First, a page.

Review: Basement of Wolves, by Daniel Allen Cox

>>Published: March 2012

>>Finally got around to it: May 2012

The damage grew day by day. We were doing more than just making a bad movie that caved in to public hunger for violence and revenge. We were destroying me. I had already made a significant effort becoming RR in hopes of saving myself. I recreated his personality in my heart, his life in my head. RR’s memories soon took their place beside mine, supplanted them. Images of ploughs, hay bales, and cracked hands sank into my own childhood. Sneaking mouthfuls of fresh chewing tobacco behind the shed. Washing the bell of a trombone with lake water and then polishing it in the sun. Instant shine. I immersed myself in a love of wolves. I believed there was hope for escaping horrible situations. You could reinvent your life by taking drastic action. But now RR was becoming a fiend. I suspected he would kill someone before the movie was over. Maybe my screen dad, Supreme Asshole. A lone bullet would kill him, but it would really be killing me. There was no way to back out of this disaster contractually. I would have to pursue it to the end, let it consume what was left of my joy and optimism. I could disavow the character, but it would live on in the movies. I would always be the angry guy on the poster. The killer lives on in myth like no other.


Michael-David has been, is currently, and will soon be steamrolled by ubiquitous soul-hardening machine called Hollywood—and Hollywood’s wanton succubus, Fame. As a forty-year-old paranoid actor, Michael-David is aware of his distinct middle-child status: too old to be hip, but too young to be distinguished. He worries his best times are behind him, and fears the slow, humiliating death of his career to the faces and bodies of younger, firmer, more finely pieced together archetypes—like his arch-nemesis (of a sort), Pinchable Cheeks. So he hides, for years, avoiding the gun in the script that will forever vilify him, putting an all-too ceremonious capper in his career.

The protagonist in Daniel Allen Cox’s latest novella, Basement of Wolves, is an amped up combination of self-hatred, misanthropy, and a total lack of confidence. Struggling to survive in an industry that thrives on suffering, humiliation, and a near-constant changing of the oh-so-beautiful guard, Michael-David’s journey is a career’s entire arc encapsulated in unfinished screenplays, strange, cradle-robbing love affairs with are-they-or-aren’t-they fans, and a fairly on-the-nose dissection of the machine of self-representation that defines the film industry. When a Chekhov’s gun-style plot twist reveals itself in his latest film, Michael-David experiences a mid-life, mid-career crisis and bails, leaving the film unfinished.

Basement of Wolves plays a great deal with style. Using a first-person narration, Cox experiments, diving into the minds of others and what they may or may not have experienced by using Michael-David’s imagination as the point of entry. While distracting in some places, it’s an intriguing technique that helps flesh out Michael-David’s surrounding world and dramatis personae.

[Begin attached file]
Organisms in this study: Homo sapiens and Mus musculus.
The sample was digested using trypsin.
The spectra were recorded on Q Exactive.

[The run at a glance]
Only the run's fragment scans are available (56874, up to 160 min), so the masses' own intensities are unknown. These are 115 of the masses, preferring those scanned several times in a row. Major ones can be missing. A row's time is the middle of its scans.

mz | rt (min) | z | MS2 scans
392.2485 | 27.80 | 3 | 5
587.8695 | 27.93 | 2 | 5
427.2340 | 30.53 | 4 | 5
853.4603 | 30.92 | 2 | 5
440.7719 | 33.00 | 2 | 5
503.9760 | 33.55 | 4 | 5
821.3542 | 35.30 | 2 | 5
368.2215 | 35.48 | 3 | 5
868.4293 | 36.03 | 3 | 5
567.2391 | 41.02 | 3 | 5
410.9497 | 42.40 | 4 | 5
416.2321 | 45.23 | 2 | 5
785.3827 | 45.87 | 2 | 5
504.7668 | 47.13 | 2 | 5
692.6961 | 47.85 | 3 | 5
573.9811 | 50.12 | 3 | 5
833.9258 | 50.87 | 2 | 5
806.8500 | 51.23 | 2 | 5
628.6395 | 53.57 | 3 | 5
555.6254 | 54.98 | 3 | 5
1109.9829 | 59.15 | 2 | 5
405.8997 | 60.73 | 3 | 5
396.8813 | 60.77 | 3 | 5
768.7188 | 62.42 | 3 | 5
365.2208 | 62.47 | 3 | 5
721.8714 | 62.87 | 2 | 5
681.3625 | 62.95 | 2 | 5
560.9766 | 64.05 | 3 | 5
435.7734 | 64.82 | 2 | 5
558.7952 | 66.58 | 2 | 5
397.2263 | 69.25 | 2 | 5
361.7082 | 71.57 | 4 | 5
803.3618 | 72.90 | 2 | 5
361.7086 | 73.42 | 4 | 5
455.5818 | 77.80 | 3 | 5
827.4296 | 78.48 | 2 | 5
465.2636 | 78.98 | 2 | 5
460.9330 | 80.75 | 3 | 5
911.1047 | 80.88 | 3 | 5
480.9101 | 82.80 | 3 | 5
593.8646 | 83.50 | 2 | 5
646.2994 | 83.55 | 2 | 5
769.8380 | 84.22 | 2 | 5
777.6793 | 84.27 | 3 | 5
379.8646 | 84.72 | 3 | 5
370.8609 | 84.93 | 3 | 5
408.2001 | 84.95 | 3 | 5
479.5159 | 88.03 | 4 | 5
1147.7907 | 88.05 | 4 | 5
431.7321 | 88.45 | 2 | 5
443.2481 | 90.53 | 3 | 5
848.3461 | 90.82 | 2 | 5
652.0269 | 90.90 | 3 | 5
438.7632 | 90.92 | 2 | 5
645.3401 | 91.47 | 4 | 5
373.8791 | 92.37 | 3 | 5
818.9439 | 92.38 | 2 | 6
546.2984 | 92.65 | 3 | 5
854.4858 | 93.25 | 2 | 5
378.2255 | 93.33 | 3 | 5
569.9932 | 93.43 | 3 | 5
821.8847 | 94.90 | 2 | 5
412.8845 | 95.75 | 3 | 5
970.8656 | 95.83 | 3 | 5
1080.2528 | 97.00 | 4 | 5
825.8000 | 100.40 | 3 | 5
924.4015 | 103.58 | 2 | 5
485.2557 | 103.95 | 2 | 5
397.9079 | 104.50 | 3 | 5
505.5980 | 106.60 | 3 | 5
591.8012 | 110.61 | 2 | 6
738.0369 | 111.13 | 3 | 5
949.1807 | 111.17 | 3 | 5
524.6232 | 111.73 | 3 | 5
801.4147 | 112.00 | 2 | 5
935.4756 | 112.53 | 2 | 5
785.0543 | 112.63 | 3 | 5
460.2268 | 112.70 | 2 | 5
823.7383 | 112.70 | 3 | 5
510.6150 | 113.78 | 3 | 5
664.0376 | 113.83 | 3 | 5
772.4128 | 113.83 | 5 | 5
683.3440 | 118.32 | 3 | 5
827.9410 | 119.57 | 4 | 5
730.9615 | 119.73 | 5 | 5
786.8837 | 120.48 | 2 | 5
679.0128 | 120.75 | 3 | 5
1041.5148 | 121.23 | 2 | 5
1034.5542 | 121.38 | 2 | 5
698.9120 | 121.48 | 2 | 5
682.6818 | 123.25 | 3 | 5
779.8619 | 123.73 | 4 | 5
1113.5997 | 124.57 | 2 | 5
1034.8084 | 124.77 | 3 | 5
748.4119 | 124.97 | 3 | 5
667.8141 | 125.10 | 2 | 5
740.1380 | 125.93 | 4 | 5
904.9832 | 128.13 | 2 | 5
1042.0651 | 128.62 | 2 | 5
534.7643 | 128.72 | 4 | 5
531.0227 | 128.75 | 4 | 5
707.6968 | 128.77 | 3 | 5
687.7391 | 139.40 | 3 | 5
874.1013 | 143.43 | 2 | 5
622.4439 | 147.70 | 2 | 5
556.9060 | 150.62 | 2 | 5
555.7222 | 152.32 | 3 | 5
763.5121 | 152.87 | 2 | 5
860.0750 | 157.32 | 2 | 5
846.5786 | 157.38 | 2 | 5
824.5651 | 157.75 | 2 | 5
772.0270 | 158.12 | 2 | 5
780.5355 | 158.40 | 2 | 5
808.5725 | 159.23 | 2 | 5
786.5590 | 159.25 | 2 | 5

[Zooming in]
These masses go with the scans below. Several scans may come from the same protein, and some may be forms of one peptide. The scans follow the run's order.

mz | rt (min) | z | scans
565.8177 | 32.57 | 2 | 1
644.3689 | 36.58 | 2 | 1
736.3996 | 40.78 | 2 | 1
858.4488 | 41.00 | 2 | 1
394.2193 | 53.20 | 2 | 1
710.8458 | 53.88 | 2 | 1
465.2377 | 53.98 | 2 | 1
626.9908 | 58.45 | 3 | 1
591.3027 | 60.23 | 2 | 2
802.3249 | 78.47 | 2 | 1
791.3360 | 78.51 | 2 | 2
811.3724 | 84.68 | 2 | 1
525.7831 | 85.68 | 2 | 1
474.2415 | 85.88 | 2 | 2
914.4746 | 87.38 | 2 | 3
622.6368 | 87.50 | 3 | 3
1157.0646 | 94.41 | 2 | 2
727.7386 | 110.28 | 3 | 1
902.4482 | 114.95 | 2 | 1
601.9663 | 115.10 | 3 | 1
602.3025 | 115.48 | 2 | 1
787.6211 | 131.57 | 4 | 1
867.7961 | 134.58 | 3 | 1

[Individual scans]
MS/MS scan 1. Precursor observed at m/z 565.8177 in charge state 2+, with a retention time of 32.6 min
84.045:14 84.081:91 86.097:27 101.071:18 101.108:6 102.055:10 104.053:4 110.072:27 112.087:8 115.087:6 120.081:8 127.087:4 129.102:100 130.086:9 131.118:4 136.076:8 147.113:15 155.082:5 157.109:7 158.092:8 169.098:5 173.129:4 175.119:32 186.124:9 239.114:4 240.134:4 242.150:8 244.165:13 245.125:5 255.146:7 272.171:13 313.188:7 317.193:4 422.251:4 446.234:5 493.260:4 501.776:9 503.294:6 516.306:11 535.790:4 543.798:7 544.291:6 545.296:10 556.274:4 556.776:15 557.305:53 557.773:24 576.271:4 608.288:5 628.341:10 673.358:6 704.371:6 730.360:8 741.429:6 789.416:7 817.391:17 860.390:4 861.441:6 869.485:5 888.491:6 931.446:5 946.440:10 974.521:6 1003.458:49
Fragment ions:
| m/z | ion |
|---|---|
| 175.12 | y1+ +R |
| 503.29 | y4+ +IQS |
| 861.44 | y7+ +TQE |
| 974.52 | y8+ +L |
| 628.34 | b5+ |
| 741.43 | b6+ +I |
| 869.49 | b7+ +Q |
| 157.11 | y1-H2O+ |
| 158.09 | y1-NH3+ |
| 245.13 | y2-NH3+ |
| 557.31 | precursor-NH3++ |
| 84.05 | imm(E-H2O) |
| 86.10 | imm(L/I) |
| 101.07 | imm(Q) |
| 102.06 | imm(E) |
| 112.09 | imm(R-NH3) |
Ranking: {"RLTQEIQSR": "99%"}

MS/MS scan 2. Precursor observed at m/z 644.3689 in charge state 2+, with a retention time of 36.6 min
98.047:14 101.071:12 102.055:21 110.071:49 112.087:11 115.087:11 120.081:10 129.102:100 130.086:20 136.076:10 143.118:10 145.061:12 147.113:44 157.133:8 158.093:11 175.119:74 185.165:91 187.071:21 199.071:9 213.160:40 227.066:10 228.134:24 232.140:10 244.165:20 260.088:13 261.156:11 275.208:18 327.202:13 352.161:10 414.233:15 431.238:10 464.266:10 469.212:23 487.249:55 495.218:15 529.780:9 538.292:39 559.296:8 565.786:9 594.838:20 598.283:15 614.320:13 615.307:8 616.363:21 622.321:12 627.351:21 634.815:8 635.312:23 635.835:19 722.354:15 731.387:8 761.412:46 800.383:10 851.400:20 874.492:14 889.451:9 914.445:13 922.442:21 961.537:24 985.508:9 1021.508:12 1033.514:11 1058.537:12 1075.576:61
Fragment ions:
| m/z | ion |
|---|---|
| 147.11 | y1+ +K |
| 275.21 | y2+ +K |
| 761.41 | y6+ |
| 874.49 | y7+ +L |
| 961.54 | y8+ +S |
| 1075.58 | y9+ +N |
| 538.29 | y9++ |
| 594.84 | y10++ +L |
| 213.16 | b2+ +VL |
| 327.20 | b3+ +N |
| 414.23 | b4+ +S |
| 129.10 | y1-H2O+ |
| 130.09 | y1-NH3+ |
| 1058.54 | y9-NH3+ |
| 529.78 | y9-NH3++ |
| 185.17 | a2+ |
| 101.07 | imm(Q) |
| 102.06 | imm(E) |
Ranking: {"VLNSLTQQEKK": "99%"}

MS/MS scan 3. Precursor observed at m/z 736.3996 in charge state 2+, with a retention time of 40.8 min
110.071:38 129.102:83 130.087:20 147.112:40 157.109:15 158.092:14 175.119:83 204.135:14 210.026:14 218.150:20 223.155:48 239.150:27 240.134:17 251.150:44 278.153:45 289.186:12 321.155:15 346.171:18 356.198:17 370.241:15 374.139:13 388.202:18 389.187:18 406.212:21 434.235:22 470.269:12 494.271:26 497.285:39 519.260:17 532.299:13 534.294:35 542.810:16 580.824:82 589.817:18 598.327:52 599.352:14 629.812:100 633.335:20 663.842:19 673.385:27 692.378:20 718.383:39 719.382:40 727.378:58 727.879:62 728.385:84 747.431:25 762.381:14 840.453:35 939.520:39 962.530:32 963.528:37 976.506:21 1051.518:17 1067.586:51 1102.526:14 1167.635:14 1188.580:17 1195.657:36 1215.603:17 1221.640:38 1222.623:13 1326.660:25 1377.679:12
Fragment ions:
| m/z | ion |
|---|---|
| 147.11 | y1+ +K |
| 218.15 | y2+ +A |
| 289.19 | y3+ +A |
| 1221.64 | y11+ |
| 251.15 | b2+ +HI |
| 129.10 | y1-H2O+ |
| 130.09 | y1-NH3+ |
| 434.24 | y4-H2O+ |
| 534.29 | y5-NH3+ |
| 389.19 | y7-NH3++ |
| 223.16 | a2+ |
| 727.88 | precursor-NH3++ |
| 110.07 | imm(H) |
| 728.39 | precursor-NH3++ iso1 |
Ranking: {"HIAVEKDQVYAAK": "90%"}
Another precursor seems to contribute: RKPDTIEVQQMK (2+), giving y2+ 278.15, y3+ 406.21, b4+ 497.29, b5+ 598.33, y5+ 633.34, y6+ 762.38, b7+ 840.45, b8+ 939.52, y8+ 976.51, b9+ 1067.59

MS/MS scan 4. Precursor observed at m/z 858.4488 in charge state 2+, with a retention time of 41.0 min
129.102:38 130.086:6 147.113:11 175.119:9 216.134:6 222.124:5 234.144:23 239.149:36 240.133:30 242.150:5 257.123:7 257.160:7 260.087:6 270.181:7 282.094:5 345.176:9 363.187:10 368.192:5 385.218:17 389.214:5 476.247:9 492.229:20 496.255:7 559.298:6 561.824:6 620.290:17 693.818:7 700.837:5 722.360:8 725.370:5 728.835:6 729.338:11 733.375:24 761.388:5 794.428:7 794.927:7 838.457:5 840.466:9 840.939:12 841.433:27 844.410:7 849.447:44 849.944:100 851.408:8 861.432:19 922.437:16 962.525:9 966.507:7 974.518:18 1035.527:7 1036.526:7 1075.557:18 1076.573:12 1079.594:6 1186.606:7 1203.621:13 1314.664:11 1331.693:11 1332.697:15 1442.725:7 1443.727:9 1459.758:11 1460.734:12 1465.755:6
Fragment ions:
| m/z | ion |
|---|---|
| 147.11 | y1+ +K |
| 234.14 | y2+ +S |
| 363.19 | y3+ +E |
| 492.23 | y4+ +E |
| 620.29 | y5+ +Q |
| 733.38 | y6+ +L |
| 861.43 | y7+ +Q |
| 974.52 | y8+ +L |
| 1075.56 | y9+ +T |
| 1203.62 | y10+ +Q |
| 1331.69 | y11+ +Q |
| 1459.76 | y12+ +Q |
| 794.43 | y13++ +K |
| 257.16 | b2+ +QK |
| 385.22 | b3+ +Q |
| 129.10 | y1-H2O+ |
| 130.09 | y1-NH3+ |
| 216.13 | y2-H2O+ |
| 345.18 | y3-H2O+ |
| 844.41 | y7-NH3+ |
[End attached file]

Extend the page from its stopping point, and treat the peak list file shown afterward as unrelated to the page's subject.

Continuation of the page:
Michael-David himself is an interesting enough character, though not especially original (the aging actor hiding from the world, wanting to deny progress and live as a recluse). This is certainly the case when paired with Poland Radek, the arsonist-artist protagonist of Cox’s last novella, 2010s Krakow Melt. Radek was engaging, a parkour-and-firebombs kind of a guy. Unpredictable. Michael-David, on the other hand, feels more removed, confined within his own multi-layered psychosis.

This is my problem with Basement of Wolves: though I thoroughly enjoyed the novella, it feels less… essential… than Cox’s previous work. There is simply less at stake in this narrative. Michael-David’s struggles, while pertinent to the story being played out, are more passive and filled with self-loathing and disdain for the career spiral he seems caught in—justifiably content to slip in for breakfast at the hotel without being noticed by the Disneyland vacationers that surround him.

And as a final bone of contention, I must tip my hat into the obsessive-compulsive ring of current generation pop culture fact checking:

Now on the twenty-fifth level of The Legend of Zelda: Twilight Princess, he kept playing right through moving day, while the movers picked up furniture and boxes and plants around him, creating holes in his environment.

Perhaps this is the nit-picky nerd in me, but we’ve reached saturation point with video games. The knowledge is out there for anyone willing to spend a few minutes looking into things. With IMDb, there’s no longer any excuse for forgetting who starred in what, or when a certain flick dropped into theatres. Likewise, it’s very easy to pop onto Google to discover that there are no levels in a modern Zelda game—dungeons, yes, if you want to get technical (and I clearly do), and never more than ten. When reading, this sort of detail leaps out at me like any time- or space-based anachronism. If a book’s background is pop culture, nail those details like no others.

I would recommend Basement of Wolves, but less for the character of Michael-David and the overall plot, and more for Cox’s concise writing, intriguing perspective shifts, and sharp tone. It’s a bit of a disappointment after the kick to the balls that was Krakow Melt, but Basement of Wolves is still an interesting exercise and certainly a worthwhile single-sitting read.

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